Memoirs and Correspondence of Viscount Castlereagh, Second Marquess of Londonderry: v. 1. The Irish Rebellion. v. 2 Arrangements for a union. v. 3. Completion of the legislative union. v. 4. Concessions to Catholics and dissenters. Emmett's insurrection (Google eBook)
What people are saying - Write a review
We haven't found any reviews in the usual places.
allies Antwerp appears arrangement arrival Arthur Wellesley artillery assembled attack batteries Castlereagh to Lord cavalry circumstances coast command communication considerable considered Continent convoy corps Court of Berlin dear Lord—I defence delay desire despatch directed Downing Street Duke Duke of York Earl of Chatham Elbe Electorate embarked employed enable enemy enemy's England expedition favourable fleet force forward France German Legion Government Hanover Hanoverian Holland honour hope horses immediately infantry instructions island of Walcheren King King's land letter Lieutenant-General Don Lord Castlereagh Lord Cathcart Lord Harrowby Lord Keith lordship Majesty Majesty's Government Majesty's pleasure means measures ment military naval necessary North of Germany object October officers operations orders port Portugal possession present proceed proposed provinces Prussia received regiments render respect river Royal Highness Russian sail Scheldt sent ships Sir David Baird Spain Spanish Stralsund supply tion tonnage transports vessels Walcheren Weser whole Zealand
Page 389 - All that I can say upon the subject is, that whether I am to command the army or not, or am to quit it, I shall do my best to insure its success ; and you may depend upon it that I shall not hurry the operations, or commence them one moment sooner than they ought to be commenced, in order that I may acquire the credit of the success.
Page 183 - That we are not, by the evacuation of Zealand, about to uncover Sweden to an attack from France, and, by letting a French army into Sweden, expose Russia to be menaced on the side of Finland. The tone of the Russian Cabinet has become much more conciliatory to us since they heard of your operations, partly, perhaps, from alarm for Cronstadt, partly from the natural respect that attaches to a vigorous exertion against that power which they may dread but must hate. The opinion of those best disposed...
Page 386 - ... detachments of different corps, and cannot in any respect be deemed an efficient force. Besides these, there are 300 Spanish infantry, about 1500 regular Portuguese infantry, and some militia volunteers and peasantry here. ' The corps of Spanish infantry, which had commenced its march from Galicia, as I informed you in my last letter, is not yet arrived. It was stopped on the frontier, because there were no orders at Braganza to allow it to enter the country...
Page 133 - ... combined operation of a force from Cork, added to that now on board the East India Company's ships at Falmouth. I have the satisfaction to acquaint you that His Majesty has been graciously pleased to select you for the command of this expedition, and that directions have been given to embark, with the utmost despatch, the regiments named in the margin, (24th, 38th, 71st, 72nd, 83rd, 93rd,) in transports now lying at Cork to be employed on this service.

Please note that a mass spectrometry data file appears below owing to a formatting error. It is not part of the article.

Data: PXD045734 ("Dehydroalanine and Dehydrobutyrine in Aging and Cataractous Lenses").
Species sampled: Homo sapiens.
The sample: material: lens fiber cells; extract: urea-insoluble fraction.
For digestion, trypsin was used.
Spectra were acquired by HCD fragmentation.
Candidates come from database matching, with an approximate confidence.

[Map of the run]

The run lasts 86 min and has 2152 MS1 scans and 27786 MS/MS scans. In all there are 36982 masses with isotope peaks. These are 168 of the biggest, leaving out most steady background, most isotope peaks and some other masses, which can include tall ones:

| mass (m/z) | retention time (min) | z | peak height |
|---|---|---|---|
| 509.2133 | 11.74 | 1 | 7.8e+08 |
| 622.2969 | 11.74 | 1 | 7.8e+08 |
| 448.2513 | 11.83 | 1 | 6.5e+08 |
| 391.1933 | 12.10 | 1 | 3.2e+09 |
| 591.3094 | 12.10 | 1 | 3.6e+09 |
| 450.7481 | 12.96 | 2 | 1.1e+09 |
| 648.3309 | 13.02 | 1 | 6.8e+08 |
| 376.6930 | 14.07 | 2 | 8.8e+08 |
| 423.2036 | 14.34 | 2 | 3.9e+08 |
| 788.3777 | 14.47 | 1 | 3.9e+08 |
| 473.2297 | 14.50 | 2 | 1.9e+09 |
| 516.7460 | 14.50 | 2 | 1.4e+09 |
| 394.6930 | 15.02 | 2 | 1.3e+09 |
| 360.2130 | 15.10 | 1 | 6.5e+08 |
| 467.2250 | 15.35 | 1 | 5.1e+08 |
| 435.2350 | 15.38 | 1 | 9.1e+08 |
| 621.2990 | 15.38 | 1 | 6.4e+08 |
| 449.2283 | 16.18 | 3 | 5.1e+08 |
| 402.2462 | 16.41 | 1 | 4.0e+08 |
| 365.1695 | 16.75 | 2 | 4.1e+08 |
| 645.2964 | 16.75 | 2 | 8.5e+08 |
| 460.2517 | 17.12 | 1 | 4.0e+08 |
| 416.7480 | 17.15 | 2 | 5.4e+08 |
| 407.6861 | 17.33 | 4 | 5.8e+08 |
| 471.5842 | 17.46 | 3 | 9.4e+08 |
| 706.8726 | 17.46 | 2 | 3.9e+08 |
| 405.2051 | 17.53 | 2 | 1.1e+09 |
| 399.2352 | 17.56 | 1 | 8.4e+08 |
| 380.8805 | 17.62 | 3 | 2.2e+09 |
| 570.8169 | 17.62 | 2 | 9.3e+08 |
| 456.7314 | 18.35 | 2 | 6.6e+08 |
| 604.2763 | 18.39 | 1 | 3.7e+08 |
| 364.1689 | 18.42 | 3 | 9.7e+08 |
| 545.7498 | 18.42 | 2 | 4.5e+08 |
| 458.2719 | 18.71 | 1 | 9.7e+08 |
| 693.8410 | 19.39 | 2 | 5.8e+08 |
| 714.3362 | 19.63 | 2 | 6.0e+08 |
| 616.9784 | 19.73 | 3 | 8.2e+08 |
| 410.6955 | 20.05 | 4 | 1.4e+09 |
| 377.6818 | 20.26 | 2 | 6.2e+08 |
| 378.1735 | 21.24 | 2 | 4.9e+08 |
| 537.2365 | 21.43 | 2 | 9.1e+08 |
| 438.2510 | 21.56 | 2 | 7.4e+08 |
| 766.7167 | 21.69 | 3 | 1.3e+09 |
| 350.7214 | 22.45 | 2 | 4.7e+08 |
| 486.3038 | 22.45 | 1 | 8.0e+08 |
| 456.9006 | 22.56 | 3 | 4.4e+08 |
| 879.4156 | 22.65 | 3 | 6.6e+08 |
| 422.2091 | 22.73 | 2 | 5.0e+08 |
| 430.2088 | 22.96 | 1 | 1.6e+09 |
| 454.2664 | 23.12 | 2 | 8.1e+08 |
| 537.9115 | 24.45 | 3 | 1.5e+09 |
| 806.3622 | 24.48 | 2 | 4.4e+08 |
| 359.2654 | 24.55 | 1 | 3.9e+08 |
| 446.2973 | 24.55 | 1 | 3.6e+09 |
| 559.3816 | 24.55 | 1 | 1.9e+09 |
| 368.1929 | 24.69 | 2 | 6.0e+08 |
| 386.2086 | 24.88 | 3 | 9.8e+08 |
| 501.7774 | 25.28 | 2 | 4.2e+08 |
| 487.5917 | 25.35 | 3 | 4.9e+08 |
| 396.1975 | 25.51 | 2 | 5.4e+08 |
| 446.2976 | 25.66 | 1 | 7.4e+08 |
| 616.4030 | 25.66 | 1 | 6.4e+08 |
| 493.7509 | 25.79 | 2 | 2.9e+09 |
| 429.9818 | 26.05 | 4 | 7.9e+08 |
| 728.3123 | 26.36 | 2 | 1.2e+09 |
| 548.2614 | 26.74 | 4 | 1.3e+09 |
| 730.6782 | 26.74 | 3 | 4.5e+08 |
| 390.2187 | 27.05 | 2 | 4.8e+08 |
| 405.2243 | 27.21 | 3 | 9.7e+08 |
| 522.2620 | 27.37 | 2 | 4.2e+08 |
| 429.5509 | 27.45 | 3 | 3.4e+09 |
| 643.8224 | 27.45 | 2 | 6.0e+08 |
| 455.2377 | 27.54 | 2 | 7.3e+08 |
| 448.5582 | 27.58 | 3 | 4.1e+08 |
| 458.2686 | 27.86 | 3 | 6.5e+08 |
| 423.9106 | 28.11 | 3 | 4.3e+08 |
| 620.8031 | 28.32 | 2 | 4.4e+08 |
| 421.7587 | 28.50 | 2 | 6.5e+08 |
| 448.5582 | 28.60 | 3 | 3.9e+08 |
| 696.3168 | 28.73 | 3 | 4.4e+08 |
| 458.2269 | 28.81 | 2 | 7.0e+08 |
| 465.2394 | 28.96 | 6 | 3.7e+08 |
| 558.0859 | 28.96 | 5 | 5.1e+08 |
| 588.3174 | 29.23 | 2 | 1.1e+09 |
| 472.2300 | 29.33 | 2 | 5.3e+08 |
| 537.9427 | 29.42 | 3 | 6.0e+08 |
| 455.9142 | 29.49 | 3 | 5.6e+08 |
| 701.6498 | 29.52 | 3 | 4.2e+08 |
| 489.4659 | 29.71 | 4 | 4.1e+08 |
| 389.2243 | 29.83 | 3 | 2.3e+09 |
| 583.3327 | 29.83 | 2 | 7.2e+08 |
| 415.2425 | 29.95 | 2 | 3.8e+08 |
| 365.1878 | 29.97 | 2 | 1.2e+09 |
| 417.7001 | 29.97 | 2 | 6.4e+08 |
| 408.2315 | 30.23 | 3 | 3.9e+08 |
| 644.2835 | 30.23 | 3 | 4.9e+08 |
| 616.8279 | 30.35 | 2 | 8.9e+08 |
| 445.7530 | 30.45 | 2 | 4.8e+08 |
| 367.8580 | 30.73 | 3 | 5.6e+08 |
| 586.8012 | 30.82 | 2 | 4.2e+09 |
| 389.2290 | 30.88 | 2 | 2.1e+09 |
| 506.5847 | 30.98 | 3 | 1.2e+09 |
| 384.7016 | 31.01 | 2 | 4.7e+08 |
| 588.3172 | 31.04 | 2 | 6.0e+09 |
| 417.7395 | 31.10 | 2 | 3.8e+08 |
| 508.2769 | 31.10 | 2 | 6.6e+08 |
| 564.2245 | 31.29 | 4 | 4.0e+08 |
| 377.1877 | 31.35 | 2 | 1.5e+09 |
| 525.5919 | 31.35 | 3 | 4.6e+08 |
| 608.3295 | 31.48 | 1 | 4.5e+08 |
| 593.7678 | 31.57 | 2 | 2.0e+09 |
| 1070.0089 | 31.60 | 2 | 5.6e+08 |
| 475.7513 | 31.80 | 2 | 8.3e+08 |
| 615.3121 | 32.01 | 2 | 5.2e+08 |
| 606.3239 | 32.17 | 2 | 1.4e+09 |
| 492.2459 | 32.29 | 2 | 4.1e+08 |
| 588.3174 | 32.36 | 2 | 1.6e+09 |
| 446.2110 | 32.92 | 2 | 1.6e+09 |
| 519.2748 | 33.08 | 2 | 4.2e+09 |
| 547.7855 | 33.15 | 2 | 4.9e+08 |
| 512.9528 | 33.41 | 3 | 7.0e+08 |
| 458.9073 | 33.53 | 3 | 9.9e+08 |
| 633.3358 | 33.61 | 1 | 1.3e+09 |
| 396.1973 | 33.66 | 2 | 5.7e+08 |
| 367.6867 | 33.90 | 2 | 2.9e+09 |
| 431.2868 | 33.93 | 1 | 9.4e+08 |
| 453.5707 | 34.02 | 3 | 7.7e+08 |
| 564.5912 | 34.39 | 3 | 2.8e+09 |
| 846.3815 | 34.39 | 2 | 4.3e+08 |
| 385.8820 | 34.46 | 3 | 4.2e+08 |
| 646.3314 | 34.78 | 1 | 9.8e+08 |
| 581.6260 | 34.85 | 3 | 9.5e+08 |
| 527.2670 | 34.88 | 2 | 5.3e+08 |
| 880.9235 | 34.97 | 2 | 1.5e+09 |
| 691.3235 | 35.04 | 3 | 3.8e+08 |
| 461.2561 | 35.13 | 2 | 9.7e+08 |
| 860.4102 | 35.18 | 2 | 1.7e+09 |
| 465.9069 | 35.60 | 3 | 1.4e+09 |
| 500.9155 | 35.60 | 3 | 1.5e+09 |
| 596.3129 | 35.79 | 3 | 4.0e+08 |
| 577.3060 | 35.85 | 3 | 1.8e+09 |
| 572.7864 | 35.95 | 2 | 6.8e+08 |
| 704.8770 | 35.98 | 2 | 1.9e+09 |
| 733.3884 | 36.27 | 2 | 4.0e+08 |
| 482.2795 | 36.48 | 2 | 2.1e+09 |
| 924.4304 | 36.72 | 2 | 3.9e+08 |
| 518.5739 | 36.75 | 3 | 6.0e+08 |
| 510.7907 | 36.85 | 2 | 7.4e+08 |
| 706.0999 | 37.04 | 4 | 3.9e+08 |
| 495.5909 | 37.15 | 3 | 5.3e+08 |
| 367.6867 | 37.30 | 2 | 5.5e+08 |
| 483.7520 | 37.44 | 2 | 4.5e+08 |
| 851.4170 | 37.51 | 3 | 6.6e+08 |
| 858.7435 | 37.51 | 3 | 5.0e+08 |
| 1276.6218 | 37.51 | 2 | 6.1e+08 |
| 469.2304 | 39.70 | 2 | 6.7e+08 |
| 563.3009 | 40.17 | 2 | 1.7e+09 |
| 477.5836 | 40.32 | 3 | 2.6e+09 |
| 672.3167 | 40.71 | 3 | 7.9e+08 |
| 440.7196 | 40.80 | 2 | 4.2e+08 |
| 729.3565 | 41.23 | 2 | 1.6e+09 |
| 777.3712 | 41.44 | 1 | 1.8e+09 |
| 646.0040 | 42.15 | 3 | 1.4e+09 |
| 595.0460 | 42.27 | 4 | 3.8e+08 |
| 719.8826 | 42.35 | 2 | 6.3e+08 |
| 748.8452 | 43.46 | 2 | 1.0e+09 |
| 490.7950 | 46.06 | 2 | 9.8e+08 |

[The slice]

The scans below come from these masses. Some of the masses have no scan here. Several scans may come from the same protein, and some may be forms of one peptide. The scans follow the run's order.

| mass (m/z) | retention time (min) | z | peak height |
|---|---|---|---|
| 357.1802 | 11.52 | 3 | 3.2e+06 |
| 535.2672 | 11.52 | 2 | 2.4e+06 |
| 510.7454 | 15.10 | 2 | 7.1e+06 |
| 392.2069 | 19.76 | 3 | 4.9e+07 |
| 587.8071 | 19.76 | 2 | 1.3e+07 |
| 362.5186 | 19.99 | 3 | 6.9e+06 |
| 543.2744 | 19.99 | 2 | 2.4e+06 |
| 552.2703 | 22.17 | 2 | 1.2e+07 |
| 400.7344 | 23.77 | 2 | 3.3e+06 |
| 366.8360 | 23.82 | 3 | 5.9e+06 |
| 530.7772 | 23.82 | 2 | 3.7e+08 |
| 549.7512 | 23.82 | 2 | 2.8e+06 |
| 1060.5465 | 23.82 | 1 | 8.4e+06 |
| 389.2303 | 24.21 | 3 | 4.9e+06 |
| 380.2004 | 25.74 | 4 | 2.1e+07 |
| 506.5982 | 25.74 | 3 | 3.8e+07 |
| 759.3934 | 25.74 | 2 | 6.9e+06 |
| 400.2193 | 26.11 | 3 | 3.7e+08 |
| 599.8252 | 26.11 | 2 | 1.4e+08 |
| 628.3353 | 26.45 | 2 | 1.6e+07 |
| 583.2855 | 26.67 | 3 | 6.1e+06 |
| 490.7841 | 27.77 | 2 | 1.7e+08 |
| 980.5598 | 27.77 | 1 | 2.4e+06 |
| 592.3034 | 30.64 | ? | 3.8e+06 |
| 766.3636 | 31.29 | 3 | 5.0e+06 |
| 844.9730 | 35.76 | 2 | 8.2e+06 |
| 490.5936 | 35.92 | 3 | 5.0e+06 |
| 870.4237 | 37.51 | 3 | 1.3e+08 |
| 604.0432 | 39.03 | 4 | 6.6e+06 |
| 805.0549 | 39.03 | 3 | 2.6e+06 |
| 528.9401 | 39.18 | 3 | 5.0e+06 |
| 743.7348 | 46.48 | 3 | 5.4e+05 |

Page 432 - The result of all these operations, which must, for the present, be distinct, would be to confine the French to their line of the Ebro for the present, and eventually to oblige them to retire upon their own frontier. Time would be gained for the further organization of the Spanish Government and force ; by the judicious and effectual employment of which the British Government would be enabled to withdraw its troops from Spain, to employ them in other parts of Europe. As for preventing the retreat...
Page 426 - England; or, if that should not be practicable, that I should remain without employment. You will hear from others of the various causes which I must have for being dissatisfied, not only with the military and other public measures of the Commander-in-Chief, but with his- treatment of myself. I am convinced it is better for him, for the army, and for me, that I should go away •> and the sooner I go the better.
Page 433 - Under these circumstances, I have told Sir Hew Dalrymple that I was not able to perform the duty in which you had desired I should be employed ; that I was not a topographical engineer, and could not pretend to describe in writing such a country as the Asturias...
Page 426 - It is quite impossible for me to continue any longer with this army, if Sir Hew Dalrymple should remain at the head of it ; and I wish, therefore, that you would allow me to return home, and resume the duties of my office, if I should still be in office, and it is convenient to the...
Page 431 - ... and issue forth into the plains, either by Leon or the pass of Reynosa. The army could then have a short, although probably a difficult communication with the sea, which must be carried on by mules, of which there are plenty in the country; it could co-operate with Blake's...
Page 144 - proceeds upon the principle that the true value of the Cape to Great Britain is its being considered and treated at all times as an outpost subservient to the protection and security of our Indian possessions. When in our hands it must afford considerable accommodation and facilities to our intercourse with those possessions, but its occupation is perhaps even more material as depriving the enemy of the best intermediate position between Europe and India for assembling a large European armament...